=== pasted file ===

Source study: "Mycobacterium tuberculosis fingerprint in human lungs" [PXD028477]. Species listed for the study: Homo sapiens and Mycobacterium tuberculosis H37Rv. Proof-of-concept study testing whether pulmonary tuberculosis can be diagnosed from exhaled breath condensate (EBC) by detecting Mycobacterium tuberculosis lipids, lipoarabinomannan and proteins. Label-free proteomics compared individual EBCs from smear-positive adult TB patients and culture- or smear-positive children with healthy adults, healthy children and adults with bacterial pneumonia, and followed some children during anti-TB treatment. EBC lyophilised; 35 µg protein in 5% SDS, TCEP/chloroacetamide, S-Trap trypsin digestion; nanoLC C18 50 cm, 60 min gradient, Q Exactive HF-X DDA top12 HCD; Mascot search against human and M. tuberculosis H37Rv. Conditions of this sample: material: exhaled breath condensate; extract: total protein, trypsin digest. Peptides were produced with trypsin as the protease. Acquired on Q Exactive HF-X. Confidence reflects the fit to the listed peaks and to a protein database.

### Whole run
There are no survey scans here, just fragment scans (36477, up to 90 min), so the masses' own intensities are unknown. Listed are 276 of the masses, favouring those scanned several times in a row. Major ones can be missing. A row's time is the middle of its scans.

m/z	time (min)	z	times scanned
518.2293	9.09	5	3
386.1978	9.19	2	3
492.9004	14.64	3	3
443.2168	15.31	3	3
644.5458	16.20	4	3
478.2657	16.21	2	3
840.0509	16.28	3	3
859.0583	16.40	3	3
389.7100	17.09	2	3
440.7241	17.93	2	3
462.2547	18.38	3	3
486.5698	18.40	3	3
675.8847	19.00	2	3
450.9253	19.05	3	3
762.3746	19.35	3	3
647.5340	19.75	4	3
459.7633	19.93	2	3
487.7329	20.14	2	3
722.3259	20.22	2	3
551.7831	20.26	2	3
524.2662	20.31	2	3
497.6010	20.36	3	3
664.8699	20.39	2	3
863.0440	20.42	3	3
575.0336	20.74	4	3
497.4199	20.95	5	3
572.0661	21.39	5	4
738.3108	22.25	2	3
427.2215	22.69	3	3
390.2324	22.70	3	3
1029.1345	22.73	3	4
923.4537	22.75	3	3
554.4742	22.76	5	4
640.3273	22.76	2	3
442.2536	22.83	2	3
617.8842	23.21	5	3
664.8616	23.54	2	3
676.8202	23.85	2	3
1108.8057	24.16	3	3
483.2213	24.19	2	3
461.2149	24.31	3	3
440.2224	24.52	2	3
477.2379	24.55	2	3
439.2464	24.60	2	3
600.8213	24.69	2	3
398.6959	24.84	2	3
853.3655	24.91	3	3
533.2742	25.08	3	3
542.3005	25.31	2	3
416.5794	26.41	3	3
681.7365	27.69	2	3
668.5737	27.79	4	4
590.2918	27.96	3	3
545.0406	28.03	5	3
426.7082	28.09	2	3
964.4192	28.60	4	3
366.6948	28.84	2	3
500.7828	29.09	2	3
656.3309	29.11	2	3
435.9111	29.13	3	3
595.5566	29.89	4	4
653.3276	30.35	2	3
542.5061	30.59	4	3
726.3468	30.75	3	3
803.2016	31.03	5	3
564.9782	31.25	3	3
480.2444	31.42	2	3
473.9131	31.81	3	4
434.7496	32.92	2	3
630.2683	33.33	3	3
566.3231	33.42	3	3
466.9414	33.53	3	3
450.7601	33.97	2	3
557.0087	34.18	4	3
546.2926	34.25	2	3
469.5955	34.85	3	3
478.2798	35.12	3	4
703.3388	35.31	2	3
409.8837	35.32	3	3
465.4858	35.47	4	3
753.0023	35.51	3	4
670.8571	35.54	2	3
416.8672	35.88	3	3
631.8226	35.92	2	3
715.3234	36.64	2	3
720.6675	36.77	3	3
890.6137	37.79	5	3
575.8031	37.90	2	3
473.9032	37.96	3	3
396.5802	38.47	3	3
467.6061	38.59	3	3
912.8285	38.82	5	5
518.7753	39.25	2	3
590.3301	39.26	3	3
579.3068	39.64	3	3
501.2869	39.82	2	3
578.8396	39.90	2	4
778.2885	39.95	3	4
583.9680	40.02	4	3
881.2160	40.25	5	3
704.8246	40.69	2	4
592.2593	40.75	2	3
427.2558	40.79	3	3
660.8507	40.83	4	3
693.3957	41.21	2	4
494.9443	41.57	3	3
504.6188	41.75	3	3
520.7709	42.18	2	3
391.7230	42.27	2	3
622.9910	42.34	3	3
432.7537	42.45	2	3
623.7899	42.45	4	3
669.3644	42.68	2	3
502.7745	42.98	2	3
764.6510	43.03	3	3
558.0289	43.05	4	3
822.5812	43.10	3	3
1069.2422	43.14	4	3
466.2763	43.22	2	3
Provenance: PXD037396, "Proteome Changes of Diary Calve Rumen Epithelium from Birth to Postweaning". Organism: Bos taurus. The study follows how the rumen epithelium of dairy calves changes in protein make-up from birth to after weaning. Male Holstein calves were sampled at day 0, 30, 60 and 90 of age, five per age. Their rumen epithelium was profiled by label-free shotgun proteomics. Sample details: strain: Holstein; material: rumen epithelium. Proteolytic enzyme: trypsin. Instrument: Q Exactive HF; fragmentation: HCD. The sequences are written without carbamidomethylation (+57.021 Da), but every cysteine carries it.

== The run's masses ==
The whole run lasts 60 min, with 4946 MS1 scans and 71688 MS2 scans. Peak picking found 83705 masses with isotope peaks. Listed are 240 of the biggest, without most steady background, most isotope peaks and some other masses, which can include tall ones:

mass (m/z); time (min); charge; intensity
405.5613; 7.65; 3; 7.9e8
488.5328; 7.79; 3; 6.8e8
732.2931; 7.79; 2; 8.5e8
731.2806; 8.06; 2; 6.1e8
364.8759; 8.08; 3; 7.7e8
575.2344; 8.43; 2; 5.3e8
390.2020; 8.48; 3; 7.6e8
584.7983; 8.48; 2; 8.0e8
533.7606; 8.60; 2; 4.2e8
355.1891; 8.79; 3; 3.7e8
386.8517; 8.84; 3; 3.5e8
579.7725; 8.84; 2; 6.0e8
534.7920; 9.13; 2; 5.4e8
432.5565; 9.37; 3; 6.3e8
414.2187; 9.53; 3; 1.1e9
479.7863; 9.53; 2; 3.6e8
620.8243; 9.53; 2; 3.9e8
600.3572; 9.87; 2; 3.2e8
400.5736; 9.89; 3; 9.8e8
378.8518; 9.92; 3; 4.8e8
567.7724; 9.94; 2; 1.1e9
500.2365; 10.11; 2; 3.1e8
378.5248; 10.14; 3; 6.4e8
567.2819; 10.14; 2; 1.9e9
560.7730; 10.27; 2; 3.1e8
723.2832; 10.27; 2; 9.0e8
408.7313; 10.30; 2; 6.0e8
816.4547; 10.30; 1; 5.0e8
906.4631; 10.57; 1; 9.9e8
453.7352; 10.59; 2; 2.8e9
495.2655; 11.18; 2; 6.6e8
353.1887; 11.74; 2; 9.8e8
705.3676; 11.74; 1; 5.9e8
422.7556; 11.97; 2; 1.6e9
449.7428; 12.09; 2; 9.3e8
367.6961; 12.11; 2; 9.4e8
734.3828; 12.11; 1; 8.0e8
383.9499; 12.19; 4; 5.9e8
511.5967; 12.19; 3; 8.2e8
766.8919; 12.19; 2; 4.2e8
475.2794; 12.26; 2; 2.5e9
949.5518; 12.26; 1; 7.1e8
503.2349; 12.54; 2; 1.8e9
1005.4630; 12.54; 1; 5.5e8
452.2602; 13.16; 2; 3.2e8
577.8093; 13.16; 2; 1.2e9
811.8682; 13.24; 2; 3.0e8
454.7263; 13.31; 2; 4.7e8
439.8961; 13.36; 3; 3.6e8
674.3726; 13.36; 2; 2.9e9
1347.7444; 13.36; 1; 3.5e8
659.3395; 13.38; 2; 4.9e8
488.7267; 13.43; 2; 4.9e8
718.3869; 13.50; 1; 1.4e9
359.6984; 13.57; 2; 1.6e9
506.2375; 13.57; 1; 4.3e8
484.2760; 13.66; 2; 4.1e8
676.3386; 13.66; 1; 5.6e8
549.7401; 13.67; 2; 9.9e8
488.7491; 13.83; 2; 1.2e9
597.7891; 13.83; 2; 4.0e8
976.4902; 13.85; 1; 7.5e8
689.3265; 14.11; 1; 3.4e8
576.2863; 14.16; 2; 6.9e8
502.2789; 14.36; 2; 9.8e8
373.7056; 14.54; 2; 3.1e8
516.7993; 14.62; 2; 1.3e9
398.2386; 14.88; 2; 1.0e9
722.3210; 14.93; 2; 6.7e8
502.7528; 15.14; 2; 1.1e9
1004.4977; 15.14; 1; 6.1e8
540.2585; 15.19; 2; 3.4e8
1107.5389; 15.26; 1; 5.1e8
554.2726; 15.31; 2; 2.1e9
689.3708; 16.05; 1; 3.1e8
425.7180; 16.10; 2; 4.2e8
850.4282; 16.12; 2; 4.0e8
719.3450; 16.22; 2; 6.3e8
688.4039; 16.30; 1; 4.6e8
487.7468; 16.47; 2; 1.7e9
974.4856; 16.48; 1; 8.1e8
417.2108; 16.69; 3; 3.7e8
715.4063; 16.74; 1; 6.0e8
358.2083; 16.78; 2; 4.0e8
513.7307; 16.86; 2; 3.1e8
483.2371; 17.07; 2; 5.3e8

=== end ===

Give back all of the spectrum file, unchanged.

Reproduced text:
Source study: "Mycobacterium tuberculosis fingerprint in human lungs" [PXD028477]. Species listed for the study: Homo sapiens and Mycobacterium tuberculosis H37Rv. Proof-of-concept study testing whether pulmonary tuberculosis can be diagnosed from exhaled breath condensate (EBC) by detecting Mycobacterium tuberculosis lipids, lipoarabinomannan and proteins. Label-free proteomics compared individual EBCs from smear-positive adult TB patients and culture- or smear-positive children with healthy adults, healthy children and adults with bacterial pneumonia, and followed some children during anti-TB treatment. EBC lyophilised; 35 µg protein in 5% SDS, TCEP/chloroacetamide, S-Trap trypsin digestion; nanoLC C18 50 cm, 60 min gradient, Q Exactive HF-X DDA top12 HCD; Mascot search against human and M. tuberculosis H37Rv. Conditions of this sample: material: exhaled breath condensate; extract: total protein, trypsin digest. Peptides were produced with trypsin as the protease. Acquired on Q Exactive HF-X. Confidence reflects the fit to the listed peaks and to a protein database.

### Whole run
There are no survey scans here, just fragment scans (36477, up to 90 min), so the masses' own intensities are unknown. Listed are 276 of the masses, favouring those scanned several times in a row. Major ones can be missing. A row's time is the middle of its scans.

m/z	time (min)	z	times scanned
518.2293	9.09	5	3
386.1978	9.19	2	3
492.9004	14.64	3	3
443.2168	15.31	3	3
644.5458	16.20	4	3
478.2657	16.21	2	3
840.0509	16.28	3	3
859.0583	16.40	3	3
389.7100	17.09	2	3
440.7241	17.93	2	3
462.2547	18.38	3	3
486.5698	18.40	3	3
675.8847	19.00	2	3
450.9253	19.05	3	3
762.3746	19.35	3	3
647.5340	19.75	4	3
459.7633	19.93	2	3
487.7329	20.14	2	3
722.3259	20.22	2	3
551.7831	20.26	2	3
524.2662	20.31	2	3
497.6010	20.36	3	3
664.8699	20.39	2	3
863.0440	20.42	3	3
575.0336	20.74	4	3
497.4199	20.95	5	3
572.0661	21.39	5	4
738.3108	22.25	2	3
427.2215	22.69	3	3
390.2324	22.70	3	3
1029.1345	22.73	3	4
923.4537	22.75	3	3
554.4742	22.76	5	4
640.3273	22.76	2	3
442.2536	22.83	2	3
617.8842	23.21	5	3
664.8616	23.54	2	3
676.8202	23.85	2	3
1108.8057	24.16	3	3
483.2213	24.19	2	3
461.2149	24.31	3	3
440.2224	24.52	2	3
477.2379	24.55	2	3
439.2464	24.60	2	3
600.8213	24.69	2	3
398.6959	24.84	2	3
853.3655	24.91	3	3
533.2742	25.08	3	3
542.3005	25.31	2	3
416.5794	26.41	3	3
681.7365	27.69	2	3
668.5737	27.79	4	4
590.2918	27.96	3	3
545.0406	28.03	5	3
426.7082	28.09	2	3
964.4192	28.60	4	3
366.6948	28.84	2	3
500.7828	29.09	2	3
656.3309	29.11	2	3
435.9111	29.13	3	3
595.5566	29.89	4	4
653.3276	30.35	2	3
542.5061	30.59	4	3
726.3468	30.75	3	3
803.2016	31.03	5	3
564.9782	31.25	3	3
480.2444	31.42	2	3
473.9131	31.81	3	4
434.7496	32.92	2	3
630.2683	33.33	3	3
566.3231	33.42	3	3
466.9414	33.53	3	3
450.7601	33.97	2	3
557.0087	34.18	4	3
546.2926	34.25	2	3
469.5955	34.85	3	3
478.2798	35.12	3	4
703.3388	35.31	2	3
409.8837	35.32	3	3
465.4858	35.47	4	3
753.0023	35.51	3	4
670.8571	35.54	2	3
416.8672	35.88	3	3
631.8226	35.92	2	3
715.3234	36.64	2	3
720.6675	36.77	3	3
890.6137	37.79	5	3
575.8031	37.90	2	3
473.9032	37.96	3	3
396.5802	38.47	3	3
467.6061	38.59	3	3
912.8285	38.82	5	5
518.7753	39.25	2	3
590.3301	39.26	3	3
579.3068	39.64	3	3
501.2869	39.82	2	3
578.8396	39.90	2	4
778.2885	39.95	3	4
583.9680	40.02	4	3
881.2160	40.25	5	3
704.8246	40.69	2	4
592.2593	40.75	2	3
427.2558	40.79	3	3
660.8507	40.83	4	3
693.3957	41.21	2	4
494.9443	41.57	3	3
504.6188	41.75	3	3
520.7709	42.18	2	3
391.7230	42.27	2	3
622.9910	42.34	3	3
432.7537	42.45	2	3
623.7899	42.45	4	3
669.3644	42.68	2	3
502.7745	42.98	2	3
764.6510	43.03	3	3
558.0289	43.05	4	3
822.5812	43.10	3	3
1069.2422	43.14	4	3
466.2763	43.22	2	3
Provenance: PXD037396, "Proteome Changes of Diary Calve Rumen Epithelium from Birth to Postweaning". Organism: Bos taurus. The study follows how the rumen epithelium of dairy calves changes in protein make-up from birth to after weaning. Male Holstein calves were sampled at day 0, 30, 60 and 90 of age, five per age. Their rumen epithelium was profiled by label-free shotgun proteomics. Sample details: strain: Holstein; material: rumen epithelium. Proteolytic enzyme: trypsin. Instrument: Q Exactive HF; fragmentation: HCD. The sequences are written without carbamidomethylation (+57.021 Da), but every cysteine carries it.

== The run's masses ==
The whole run lasts 60 min, with 4946 MS1 scans and 71688 MS2 scans. Peak picking found 83705 masses with isotope peaks. Listed are 240 of the biggest, without most steady background, most isotope peaks and some other masses, which can include tall ones:

mass (m/z); time (min); charge; intensity
405.5613; 7.65; 3; 7.9e8
488.5328; 7.79; 3; 6.8e8
732.2931; 7.79; 2; 8.5e8
731.2806; 8.06; 2; 6.1e8
364.8759; 8.08; 3; 7.7e8
575.2344; 8.43; 2; 5.3e8
390.2020; 8.48; 3; 7.6e8
584.7983; 8.48; 2; 8.0e8
533.7606; 8.60; 2; 4.2e8
355.1891; 8.79; 3; 3.7e8
386.8517; 8.84; 3; 3.5e8
579.7725; 8.84; 2; 6.0e8
534.7920; 9.13; 2; 5.4e8
432.5565; 9.37; 3; 6.3e8
414.2187; 9.53; 3; 1.1e9
479.7863; 9.53; 2; 3.6e8
620.8243; 9.53; 2; 3.9e8
600.3572; 9.87; 2; 3.2e8
400.5736; 9.89; 3; 9.8e8
378.8518; 9.92; 3; 4.8e8
567.7724; 9.94; 2; 1.1e9
500.2365; 10.11; 2; 3.1e8
378.5248; 10.14; 3; 6.4e8
567.2819; 10.14; 2; 1.9e9
560.7730; 10.27; 2; 3.1e8
723.2832; 10.27; 2; 9.0e8
408.7313; 10.30; 2; 6.0e8
816.4547; 10.30; 1; 5.0e8
906.4631; 10.57; 1; 9.9e8
453.7352; 10.59; 2; 2.8e9
495.2655; 11.18; 2; 6.6e8
353.1887; 11.74; 2; 9.8e8
705.3676; 11.74; 1; 5.9e8
422.7556; 11.97; 2; 1.6e9
449.7428; 12.09; 2; 9.3e8
367.6961; 12.11; 2; 9.4e8
734.3828; 12.11; 1; 8.0e8
383.9499; 12.19; 4; 5.9e8
511.5967; 12.19; 3; 8.2e8
766.8919; 12.19; 2; 4.2e8
475.2794; 12.26; 2; 2.5e9
949.5518; 12.26; 1; 7.1e8
503.2349; 12.54; 2; 1.8e9
1005.4630; 12.54; 1; 5.5e8
452.2602; 13.16; 2; 3.2e8
577.8093; 13.16; 2; 1.2e9
811.8682; 13.24; 2; 3.0e8
454.7263; 13.31; 2; 4.7e8
439.8961; 13.36; 3; 3.6e8
674.3726; 13.36; 2; 2.9e9
1347.7444; 13.36; 1; 3.5e8
659.3395; 13.38; 2; 4.9e8
488.7267; 13.43; 2; 4.9e8
718.3869; 13.50; 1; 1.4e9
359.6984; 13.57; 2; 1.6e9
506.2375; 13.57; 1; 4.3e8
484.2760; 13.66; 2; 4.1e8
676.3386; 13.66; 1; 5.6e8
549.7401; 13.67; 2; 9.9e8
488.7491; 13.83; 2; 1.2e9
597.7891; 13.83; 2; 4.0e8
976.4902; 13.85; 1; 7.5e8
689.3265; 14.11; 1; 3.4e8
576.2863; 14.16; 2; 6.9e8
502.2789; 14.36; 2; 9.8e8
373.7056; 14.54; 2; 3.1e8
516.7993; 14.62; 2; 1.3e9
398.2386; 14.88; 2; 1.0e9
722.3210; 14.93; 2; 6.7e8
502.7528; 15.14; 2; 1.1e9
1004.4977; 15.14; 1; 6.1e8
540.2585; 15.19; 2; 3.4e8
1107.5389; 15.26; 1; 5.1e8
554.2726; 15.31; 2; 2.1e9
689.3708; 16.05; 1; 3.1e8
425.7180; 16.10; 2; 4.2e8
850.4282; 16.12; 2; 4.0e8
719.3450; 16.22; 2; 6.3e8
688.4039; 16.30; 1; 4.6e8
487.7468; 16.47; 2; 1.7e9
974.4856; 16.48; 1; 8.1e8
417.2108; 16.69; 3; 3.7e8
715.4063; 16.74; 1; 6.0e8
358.2083; 16.78; 2; 4.0e8
513.7307; 16.86; 2; 3.1e8
483.2371; 17.07; 2; 5.3e8